Protestantism was also by no means conquered in Venice. The Pope repeatedly exhorted the representative of the Republic to see that the government allowed no heresy to strike root in its dominions. Paul IV. also pointed out on this occasion the evil consequences which any toleration would entail for the state.2

d. lett. Ital., XXXVII., 420; TACCHI Venturi, I., 347; concerning the Inquisition in Florence, cf. LE BRET, Magazin, VIII., 549. According to a memorandum, of which I was informed by Lämmer, in the *Cod. A D 9(63) of the library of S. Pietro in Vincoli, a number of citizens were, at the instance of the Bishop of Lucca, on June 4, 15, and 25, 1556, per commissione di Roma " as "eretici publicamente citati in pergamo nella chiesa di S. Martino a costituirsi nelle carceri di Roma ad istanza de quattro cardinali inquisitori sotto pena della vita e confiscazione de' beni."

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1 See FONTANA, 438 seq., 448 and FUMI, L'Inquisizione, 211 seq. 2 *Scrivete a quella Signoria che non lascia firmar nel stato l'heresie, perchè dopo quella viene la destruttione come si puo

In Bergamo, where even in the time of Clement VII., measures had had to be taken against the followers of Luther, Bishop Vittorio Soranzo, who belonged to a noble family of Venice, was suspended in 1552 on a suspicion of heresy, and kept imprisoned in the Castle of St. Angelo. Two years later he was declared innocent, and was reinstated in his bishopric.1 On this occasion Julius III. gave him Canon Giulio Augusto as his coadjutor. The latter, however, incurred the penalty of excommunication on account of disobedience to the Roman Inquisition in 1556, whereupon Paul IV. deprived him of his coadjutorship on June 1st, 1556;2 a year later Bishop Soranzo was again arrested on an accusation of heresy, and proceedings taken against him by the Inquisition. This ended in his being condemned to recant his errors, and being deprived of his bishopric. The sentence was pronounced by the Pope in a consistory of April 20th, 1558.3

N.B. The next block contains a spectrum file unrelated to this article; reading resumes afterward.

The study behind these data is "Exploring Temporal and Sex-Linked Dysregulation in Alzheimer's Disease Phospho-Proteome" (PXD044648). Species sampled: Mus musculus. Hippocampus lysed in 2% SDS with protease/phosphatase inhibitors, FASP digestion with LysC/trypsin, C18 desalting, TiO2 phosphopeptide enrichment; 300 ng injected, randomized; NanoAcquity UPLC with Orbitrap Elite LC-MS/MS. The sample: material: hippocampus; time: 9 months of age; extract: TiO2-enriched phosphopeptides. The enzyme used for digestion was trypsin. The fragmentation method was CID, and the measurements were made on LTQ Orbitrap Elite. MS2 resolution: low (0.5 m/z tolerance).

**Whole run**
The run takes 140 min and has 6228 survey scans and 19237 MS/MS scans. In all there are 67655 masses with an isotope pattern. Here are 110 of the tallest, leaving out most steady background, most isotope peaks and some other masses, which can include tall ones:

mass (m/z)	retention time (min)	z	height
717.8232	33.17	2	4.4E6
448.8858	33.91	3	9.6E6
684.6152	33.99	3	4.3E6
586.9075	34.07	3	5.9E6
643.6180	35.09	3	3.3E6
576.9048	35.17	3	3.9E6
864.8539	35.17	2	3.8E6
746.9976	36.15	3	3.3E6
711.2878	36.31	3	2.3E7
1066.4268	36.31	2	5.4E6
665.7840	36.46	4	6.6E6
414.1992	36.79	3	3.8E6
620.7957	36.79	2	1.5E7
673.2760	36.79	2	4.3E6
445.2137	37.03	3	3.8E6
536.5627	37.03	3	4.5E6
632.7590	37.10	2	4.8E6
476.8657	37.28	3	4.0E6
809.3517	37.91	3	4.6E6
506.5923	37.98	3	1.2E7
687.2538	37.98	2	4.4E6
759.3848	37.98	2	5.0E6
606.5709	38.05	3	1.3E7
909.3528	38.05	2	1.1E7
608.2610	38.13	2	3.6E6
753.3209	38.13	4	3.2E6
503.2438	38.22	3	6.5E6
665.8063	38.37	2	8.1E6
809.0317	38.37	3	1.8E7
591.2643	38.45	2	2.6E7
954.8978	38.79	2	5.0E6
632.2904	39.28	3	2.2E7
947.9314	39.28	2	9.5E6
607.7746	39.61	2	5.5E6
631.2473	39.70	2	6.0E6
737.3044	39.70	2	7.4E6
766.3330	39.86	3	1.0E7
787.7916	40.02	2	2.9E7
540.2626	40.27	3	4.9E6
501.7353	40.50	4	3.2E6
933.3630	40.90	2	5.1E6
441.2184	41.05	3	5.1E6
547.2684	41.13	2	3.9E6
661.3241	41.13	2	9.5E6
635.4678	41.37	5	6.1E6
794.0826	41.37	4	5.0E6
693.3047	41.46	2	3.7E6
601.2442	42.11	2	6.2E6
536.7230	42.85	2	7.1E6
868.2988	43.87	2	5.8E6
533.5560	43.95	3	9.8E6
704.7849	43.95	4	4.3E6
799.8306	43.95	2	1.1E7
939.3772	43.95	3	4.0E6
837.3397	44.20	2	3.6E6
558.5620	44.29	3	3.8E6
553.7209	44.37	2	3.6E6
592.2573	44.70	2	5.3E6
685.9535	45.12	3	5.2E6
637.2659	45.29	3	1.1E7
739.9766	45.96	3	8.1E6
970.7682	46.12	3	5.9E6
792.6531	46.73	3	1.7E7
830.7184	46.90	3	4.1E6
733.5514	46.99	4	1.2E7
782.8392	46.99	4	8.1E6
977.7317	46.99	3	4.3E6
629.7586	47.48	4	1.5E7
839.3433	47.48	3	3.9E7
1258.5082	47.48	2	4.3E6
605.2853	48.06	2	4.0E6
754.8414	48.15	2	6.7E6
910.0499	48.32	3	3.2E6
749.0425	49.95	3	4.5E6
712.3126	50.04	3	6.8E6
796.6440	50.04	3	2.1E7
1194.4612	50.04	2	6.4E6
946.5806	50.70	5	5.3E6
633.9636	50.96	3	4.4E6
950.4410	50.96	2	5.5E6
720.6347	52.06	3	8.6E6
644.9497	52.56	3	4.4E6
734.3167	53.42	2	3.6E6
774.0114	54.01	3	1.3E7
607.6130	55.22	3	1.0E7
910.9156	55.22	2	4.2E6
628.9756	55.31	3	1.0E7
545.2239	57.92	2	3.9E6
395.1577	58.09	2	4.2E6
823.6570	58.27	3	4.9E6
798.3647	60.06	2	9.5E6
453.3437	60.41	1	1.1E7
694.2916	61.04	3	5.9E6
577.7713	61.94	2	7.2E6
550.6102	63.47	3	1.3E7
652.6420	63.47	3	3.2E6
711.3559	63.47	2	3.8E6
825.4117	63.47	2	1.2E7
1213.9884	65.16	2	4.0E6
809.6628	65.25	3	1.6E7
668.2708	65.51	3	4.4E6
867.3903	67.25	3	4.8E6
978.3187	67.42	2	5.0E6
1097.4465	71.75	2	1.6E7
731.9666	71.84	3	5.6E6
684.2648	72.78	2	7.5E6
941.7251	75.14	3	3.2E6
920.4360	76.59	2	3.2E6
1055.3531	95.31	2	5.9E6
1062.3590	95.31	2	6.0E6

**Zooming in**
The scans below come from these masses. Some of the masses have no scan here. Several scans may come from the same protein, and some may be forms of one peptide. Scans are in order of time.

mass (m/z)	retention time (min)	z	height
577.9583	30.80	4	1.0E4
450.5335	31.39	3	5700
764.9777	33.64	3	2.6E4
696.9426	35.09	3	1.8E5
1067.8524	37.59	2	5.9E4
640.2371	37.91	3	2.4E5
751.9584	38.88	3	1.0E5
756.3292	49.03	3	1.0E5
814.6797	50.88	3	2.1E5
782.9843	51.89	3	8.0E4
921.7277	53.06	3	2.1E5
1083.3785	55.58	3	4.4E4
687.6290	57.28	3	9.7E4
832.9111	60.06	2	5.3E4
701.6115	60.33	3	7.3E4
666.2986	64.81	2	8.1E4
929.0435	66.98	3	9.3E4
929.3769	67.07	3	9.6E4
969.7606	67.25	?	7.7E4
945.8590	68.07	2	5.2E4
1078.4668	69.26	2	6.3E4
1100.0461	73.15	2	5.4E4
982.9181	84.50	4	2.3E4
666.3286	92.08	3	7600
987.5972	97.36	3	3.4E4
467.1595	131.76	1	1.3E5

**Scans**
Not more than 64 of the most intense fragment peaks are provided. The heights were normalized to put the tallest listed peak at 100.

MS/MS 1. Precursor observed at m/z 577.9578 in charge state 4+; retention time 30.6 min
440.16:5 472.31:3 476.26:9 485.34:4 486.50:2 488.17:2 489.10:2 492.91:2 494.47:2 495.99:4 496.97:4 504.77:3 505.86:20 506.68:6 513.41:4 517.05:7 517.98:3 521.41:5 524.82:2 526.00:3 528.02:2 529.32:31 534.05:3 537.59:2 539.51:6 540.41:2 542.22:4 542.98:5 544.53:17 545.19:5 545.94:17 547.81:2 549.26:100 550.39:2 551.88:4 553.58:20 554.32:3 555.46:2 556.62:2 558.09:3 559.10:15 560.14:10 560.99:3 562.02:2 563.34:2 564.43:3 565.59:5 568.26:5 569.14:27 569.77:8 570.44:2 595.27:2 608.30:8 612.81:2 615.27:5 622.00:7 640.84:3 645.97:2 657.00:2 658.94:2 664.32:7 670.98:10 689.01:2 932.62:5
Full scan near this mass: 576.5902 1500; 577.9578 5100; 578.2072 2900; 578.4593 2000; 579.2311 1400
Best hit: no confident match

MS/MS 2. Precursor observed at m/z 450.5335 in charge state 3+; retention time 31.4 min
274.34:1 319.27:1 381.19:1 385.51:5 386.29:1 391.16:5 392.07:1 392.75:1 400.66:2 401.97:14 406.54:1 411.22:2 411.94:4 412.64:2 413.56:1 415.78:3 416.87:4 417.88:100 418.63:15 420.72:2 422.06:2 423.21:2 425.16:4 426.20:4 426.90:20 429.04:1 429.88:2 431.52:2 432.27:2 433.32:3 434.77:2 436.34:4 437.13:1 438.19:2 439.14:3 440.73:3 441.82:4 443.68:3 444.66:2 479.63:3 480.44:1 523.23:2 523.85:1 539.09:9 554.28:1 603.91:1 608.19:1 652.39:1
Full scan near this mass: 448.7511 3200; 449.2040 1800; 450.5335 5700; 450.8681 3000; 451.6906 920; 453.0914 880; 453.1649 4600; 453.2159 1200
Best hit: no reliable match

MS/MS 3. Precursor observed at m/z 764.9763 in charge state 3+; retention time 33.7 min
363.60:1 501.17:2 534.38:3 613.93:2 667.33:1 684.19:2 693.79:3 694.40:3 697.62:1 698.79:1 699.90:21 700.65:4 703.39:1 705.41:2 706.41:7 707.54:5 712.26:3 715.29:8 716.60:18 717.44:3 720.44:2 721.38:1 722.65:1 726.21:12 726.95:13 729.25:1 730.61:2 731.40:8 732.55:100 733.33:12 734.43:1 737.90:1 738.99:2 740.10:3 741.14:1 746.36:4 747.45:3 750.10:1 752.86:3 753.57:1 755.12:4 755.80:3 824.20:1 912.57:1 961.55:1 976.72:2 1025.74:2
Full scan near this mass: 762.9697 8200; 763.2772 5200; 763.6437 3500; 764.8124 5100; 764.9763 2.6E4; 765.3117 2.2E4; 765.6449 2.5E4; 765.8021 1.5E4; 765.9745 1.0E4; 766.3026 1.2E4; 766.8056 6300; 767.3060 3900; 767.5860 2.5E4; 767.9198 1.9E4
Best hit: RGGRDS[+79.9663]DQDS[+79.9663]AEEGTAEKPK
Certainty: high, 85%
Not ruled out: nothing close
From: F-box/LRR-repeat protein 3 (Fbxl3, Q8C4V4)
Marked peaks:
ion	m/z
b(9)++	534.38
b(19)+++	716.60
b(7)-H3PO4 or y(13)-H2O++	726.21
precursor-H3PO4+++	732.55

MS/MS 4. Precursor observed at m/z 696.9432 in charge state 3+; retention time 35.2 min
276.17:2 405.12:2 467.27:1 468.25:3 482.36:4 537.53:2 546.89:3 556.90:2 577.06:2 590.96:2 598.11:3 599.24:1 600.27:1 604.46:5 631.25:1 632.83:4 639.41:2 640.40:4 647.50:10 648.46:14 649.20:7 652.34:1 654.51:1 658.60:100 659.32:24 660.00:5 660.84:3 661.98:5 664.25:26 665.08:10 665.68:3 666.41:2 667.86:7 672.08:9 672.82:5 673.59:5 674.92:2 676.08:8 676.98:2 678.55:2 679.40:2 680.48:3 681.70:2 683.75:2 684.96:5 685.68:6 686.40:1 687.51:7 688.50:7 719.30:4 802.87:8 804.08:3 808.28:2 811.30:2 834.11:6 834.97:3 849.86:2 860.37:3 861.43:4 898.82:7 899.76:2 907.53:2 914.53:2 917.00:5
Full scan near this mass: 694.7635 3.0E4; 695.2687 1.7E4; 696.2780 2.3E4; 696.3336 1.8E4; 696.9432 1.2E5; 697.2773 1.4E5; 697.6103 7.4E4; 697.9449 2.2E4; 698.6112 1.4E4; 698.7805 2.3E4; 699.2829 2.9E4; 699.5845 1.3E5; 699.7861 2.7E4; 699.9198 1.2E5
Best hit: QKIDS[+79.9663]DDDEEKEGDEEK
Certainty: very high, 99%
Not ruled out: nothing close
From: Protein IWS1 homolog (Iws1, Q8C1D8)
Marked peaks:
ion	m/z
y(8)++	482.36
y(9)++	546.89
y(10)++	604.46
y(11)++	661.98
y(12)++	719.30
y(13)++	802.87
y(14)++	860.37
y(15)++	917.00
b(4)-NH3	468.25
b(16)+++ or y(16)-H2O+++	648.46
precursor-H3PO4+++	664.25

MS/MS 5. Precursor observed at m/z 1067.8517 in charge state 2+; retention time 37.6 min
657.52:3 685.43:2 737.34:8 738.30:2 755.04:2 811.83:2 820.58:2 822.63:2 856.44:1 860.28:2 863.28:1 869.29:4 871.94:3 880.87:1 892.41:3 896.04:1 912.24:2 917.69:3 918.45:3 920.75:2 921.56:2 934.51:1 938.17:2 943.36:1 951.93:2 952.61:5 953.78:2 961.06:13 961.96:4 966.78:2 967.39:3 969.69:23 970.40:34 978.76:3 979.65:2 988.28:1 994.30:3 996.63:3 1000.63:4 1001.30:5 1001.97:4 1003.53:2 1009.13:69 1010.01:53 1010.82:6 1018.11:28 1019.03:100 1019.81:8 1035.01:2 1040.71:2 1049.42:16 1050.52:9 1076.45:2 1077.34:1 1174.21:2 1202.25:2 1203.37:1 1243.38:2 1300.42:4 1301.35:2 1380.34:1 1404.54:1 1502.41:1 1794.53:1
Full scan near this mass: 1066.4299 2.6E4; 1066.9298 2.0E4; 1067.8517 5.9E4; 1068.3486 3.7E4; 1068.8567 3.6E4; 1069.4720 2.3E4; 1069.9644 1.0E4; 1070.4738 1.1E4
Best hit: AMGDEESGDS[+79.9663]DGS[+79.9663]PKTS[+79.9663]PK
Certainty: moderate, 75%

esser chiari a mille esempi. Report of Navagero of May 1, 1556 (Library of St. Mark's, Venice). Cf. also the passage from Navagero's *report of October 30, 1557 (State Archives, Venice) in DE LEVA, Degli eretici di Cittadella, Venice, 1873, 61. Padua, wrote the Jesuit, B. Palmio, on February 11, 1558, is full of heretics, who live almost unmolested; see TACCHI VENTURI, I.,

549.

1 See UGHELLI, IV., 292 seq. and BUSCHBELL, 15.

2 FONTANA, 441 seq.